I kind of changed my whole perspective of looking at game ratings and brought it closer to how I used to review/rate music and movies when I wrote about them.

I suppose the biggest thing is to actually realize that it's a 1-10 scale. I mean, of course we all know it's a 1-10, but do we really grasp what it means? I had to remember how I used to rate music and movies and drive the point home so that my brain truly comprehends - out of ten. Out. Of. Ten. OUT OF ****ING TEN. A 5 or a 6 doesn't mean the game is devoid of any kind of enjoyment.

This is kind of what I have in my head:

  • 10 - Instant CIassic
  • 9 - Superb
  • 8 - Great
  • 7 - Very Good
  • 6 - Good
  • 5 - Alright
  • 4 - Subpar
  • 3 - Poor
  • 2 - Bad
  • 1 - Awful

That makes sense to me. I mean, if you go and find some of the things I said about BioShock, Gears of War or Halo: Combat Evolved and it's far from a wholly positive opinion - yet they all had very positive scores. And I mean, a 6 is still a positive(ish) score since it's in the UPPER half of the scale. It's just not overly positive for that game. I once totally trashed Yakuza in my blog. So why the hell did I give it a 5? I don't think it's ok, I don't think it's mediocre, if you will. I think it's pretty BAD.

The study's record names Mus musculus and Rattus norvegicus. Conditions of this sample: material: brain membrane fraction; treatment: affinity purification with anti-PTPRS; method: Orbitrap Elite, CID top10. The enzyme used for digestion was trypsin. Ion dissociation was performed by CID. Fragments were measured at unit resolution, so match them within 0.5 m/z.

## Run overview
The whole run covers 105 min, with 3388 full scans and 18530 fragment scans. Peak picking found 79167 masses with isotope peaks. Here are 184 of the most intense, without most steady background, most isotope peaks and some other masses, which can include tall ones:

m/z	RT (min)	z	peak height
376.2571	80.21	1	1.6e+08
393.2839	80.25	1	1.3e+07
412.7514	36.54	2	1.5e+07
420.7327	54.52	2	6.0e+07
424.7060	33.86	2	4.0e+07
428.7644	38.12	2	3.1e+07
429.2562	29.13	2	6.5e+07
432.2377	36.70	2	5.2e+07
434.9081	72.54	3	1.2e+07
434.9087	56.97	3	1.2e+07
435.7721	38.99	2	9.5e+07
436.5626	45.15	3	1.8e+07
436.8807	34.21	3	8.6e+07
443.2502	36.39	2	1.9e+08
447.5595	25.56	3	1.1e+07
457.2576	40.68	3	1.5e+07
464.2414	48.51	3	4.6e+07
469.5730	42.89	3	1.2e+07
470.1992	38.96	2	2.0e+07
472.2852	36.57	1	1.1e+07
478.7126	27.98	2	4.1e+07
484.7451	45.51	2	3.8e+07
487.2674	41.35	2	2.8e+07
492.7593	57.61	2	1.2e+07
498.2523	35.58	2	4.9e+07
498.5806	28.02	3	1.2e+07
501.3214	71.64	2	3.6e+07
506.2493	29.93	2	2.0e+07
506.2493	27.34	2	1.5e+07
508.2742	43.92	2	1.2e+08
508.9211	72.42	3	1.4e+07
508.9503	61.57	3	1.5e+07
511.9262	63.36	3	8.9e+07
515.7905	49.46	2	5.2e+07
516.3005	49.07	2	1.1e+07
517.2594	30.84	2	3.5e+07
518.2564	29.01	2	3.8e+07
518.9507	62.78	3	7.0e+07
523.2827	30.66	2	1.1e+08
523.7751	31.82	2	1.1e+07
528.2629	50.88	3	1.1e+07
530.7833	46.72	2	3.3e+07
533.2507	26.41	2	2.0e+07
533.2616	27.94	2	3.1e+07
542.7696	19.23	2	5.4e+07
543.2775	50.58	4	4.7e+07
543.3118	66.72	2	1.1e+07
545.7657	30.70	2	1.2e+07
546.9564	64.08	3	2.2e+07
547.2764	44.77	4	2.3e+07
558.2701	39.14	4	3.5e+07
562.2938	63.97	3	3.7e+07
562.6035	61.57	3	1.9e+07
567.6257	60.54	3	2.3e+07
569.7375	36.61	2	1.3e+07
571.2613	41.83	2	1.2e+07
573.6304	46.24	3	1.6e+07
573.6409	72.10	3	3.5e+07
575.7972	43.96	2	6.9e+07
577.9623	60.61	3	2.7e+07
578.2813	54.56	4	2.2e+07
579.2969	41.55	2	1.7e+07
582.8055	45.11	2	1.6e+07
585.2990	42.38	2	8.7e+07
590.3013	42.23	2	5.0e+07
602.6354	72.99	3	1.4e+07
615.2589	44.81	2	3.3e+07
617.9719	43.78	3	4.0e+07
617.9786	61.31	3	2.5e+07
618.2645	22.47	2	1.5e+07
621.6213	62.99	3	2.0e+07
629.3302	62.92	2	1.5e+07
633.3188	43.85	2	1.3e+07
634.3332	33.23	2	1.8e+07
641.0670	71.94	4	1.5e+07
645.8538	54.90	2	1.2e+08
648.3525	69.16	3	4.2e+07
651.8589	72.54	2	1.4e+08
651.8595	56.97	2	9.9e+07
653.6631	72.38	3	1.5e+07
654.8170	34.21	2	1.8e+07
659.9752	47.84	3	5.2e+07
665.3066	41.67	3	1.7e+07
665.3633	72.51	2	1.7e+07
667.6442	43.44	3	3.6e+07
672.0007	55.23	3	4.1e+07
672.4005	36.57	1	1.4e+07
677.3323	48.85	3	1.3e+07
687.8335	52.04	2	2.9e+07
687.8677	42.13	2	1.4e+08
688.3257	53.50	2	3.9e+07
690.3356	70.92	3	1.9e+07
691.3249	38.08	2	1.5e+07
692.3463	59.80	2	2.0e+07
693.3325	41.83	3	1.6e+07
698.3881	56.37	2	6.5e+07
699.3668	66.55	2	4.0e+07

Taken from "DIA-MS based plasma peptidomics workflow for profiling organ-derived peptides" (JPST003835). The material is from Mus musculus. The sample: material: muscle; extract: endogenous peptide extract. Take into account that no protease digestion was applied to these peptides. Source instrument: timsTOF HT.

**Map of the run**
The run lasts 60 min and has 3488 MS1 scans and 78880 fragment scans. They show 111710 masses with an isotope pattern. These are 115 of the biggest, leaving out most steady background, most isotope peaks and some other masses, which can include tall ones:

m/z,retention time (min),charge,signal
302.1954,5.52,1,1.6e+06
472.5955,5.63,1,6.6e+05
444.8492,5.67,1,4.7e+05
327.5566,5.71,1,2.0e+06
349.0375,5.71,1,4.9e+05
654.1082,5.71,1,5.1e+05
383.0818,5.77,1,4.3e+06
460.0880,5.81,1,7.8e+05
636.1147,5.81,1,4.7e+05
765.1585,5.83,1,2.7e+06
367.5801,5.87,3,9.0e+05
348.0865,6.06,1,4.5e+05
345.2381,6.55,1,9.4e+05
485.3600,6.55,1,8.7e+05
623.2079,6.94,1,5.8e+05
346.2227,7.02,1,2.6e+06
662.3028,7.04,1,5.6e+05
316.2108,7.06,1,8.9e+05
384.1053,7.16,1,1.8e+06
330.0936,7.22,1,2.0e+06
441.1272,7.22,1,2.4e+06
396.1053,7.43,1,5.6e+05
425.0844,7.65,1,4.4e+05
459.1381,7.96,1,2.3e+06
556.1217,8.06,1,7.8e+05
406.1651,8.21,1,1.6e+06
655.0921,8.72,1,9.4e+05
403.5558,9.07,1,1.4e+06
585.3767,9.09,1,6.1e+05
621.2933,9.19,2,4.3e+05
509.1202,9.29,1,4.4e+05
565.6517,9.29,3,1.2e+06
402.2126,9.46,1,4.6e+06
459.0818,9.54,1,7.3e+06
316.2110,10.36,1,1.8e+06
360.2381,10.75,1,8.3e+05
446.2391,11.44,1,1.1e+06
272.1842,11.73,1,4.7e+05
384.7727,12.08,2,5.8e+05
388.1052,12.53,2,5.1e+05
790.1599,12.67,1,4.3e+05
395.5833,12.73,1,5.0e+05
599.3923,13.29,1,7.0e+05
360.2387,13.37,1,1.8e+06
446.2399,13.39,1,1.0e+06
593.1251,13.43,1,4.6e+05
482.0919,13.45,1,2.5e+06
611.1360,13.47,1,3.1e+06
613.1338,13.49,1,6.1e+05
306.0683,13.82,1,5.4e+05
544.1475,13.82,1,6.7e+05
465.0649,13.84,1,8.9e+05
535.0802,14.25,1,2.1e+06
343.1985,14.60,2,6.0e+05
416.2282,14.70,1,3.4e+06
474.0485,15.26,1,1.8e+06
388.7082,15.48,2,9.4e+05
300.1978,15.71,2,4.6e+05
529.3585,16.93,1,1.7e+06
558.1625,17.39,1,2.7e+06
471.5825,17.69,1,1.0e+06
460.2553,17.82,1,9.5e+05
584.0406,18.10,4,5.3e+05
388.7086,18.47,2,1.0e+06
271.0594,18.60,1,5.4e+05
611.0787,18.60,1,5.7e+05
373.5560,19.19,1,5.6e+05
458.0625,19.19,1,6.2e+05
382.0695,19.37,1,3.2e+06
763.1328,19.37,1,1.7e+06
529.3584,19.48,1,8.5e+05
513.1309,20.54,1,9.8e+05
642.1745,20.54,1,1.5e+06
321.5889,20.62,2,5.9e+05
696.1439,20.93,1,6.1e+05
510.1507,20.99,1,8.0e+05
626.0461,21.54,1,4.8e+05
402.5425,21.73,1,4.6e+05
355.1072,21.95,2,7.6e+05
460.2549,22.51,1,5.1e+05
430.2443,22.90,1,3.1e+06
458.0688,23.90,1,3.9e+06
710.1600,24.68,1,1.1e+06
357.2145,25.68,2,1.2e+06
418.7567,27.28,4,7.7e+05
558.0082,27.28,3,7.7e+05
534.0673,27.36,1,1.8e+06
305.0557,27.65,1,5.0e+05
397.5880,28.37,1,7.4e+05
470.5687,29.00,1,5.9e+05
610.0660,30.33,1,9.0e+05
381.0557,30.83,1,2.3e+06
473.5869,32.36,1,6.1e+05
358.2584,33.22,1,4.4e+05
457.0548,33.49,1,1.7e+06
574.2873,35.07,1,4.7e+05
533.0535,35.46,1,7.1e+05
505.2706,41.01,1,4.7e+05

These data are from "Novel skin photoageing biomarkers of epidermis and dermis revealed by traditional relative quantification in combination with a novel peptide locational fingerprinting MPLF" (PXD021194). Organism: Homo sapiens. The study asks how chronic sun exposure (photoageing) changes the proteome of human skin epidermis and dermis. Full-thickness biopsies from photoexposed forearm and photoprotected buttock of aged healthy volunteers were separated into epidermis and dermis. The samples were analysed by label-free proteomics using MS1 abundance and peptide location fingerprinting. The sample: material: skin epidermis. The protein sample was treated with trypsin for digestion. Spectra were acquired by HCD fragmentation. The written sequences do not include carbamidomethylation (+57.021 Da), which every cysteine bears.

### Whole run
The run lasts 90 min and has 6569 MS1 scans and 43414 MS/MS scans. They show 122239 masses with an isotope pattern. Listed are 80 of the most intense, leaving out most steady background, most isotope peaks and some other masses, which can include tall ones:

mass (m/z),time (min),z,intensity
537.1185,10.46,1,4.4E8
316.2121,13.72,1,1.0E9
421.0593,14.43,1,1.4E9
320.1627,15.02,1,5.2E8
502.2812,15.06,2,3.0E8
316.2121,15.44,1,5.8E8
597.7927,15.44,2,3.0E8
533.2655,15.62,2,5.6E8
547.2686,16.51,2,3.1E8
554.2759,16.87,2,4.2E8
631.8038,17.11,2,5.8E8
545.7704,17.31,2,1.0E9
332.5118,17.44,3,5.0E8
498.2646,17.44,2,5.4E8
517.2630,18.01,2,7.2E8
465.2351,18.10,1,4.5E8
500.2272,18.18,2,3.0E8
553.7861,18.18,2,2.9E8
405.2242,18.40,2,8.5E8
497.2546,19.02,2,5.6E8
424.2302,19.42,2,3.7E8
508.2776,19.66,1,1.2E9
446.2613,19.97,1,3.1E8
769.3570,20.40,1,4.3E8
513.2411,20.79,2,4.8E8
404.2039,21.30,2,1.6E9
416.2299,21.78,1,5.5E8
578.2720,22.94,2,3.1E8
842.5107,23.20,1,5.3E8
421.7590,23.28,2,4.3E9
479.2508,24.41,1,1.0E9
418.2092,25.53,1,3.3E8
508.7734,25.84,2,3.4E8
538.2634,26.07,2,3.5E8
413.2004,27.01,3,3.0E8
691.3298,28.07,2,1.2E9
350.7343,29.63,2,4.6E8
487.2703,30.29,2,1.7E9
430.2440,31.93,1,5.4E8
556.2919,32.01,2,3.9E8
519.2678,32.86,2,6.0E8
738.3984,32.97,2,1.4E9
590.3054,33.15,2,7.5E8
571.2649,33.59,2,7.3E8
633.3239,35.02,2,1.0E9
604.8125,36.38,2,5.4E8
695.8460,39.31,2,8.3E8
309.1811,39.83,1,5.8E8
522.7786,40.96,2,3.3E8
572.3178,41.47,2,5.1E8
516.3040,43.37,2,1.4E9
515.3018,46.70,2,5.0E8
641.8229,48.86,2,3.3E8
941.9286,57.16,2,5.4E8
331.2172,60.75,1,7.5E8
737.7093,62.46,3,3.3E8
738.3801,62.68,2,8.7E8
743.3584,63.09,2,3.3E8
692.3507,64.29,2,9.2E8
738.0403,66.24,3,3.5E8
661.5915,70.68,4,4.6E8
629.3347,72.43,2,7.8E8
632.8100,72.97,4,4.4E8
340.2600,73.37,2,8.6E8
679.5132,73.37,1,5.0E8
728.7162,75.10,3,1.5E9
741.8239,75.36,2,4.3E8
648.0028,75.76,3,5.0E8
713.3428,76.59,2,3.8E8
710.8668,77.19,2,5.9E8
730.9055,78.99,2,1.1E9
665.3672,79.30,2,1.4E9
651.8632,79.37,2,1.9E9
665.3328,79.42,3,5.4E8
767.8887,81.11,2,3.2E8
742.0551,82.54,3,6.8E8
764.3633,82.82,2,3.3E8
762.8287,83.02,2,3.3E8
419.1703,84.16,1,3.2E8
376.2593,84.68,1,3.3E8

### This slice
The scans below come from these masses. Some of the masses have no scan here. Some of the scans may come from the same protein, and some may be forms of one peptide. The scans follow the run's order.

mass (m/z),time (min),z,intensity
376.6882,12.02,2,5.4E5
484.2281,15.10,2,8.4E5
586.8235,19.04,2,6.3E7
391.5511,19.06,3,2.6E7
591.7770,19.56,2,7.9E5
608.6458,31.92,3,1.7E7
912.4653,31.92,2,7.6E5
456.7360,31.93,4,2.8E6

To further illustrate my position, have a look at it in this way.

  • POSITIVE
  • MIXED
  • NEGATIVE

1 2 3 4 5 6 7 8 9 10

Tell me that doesn't make sense, tell me that I'm crazy.

So what about you? Do you look at ratings this way already? Did you change your view on this at some point? Do your run with the crowd? Have you ever even given this a thought at all? Do you care?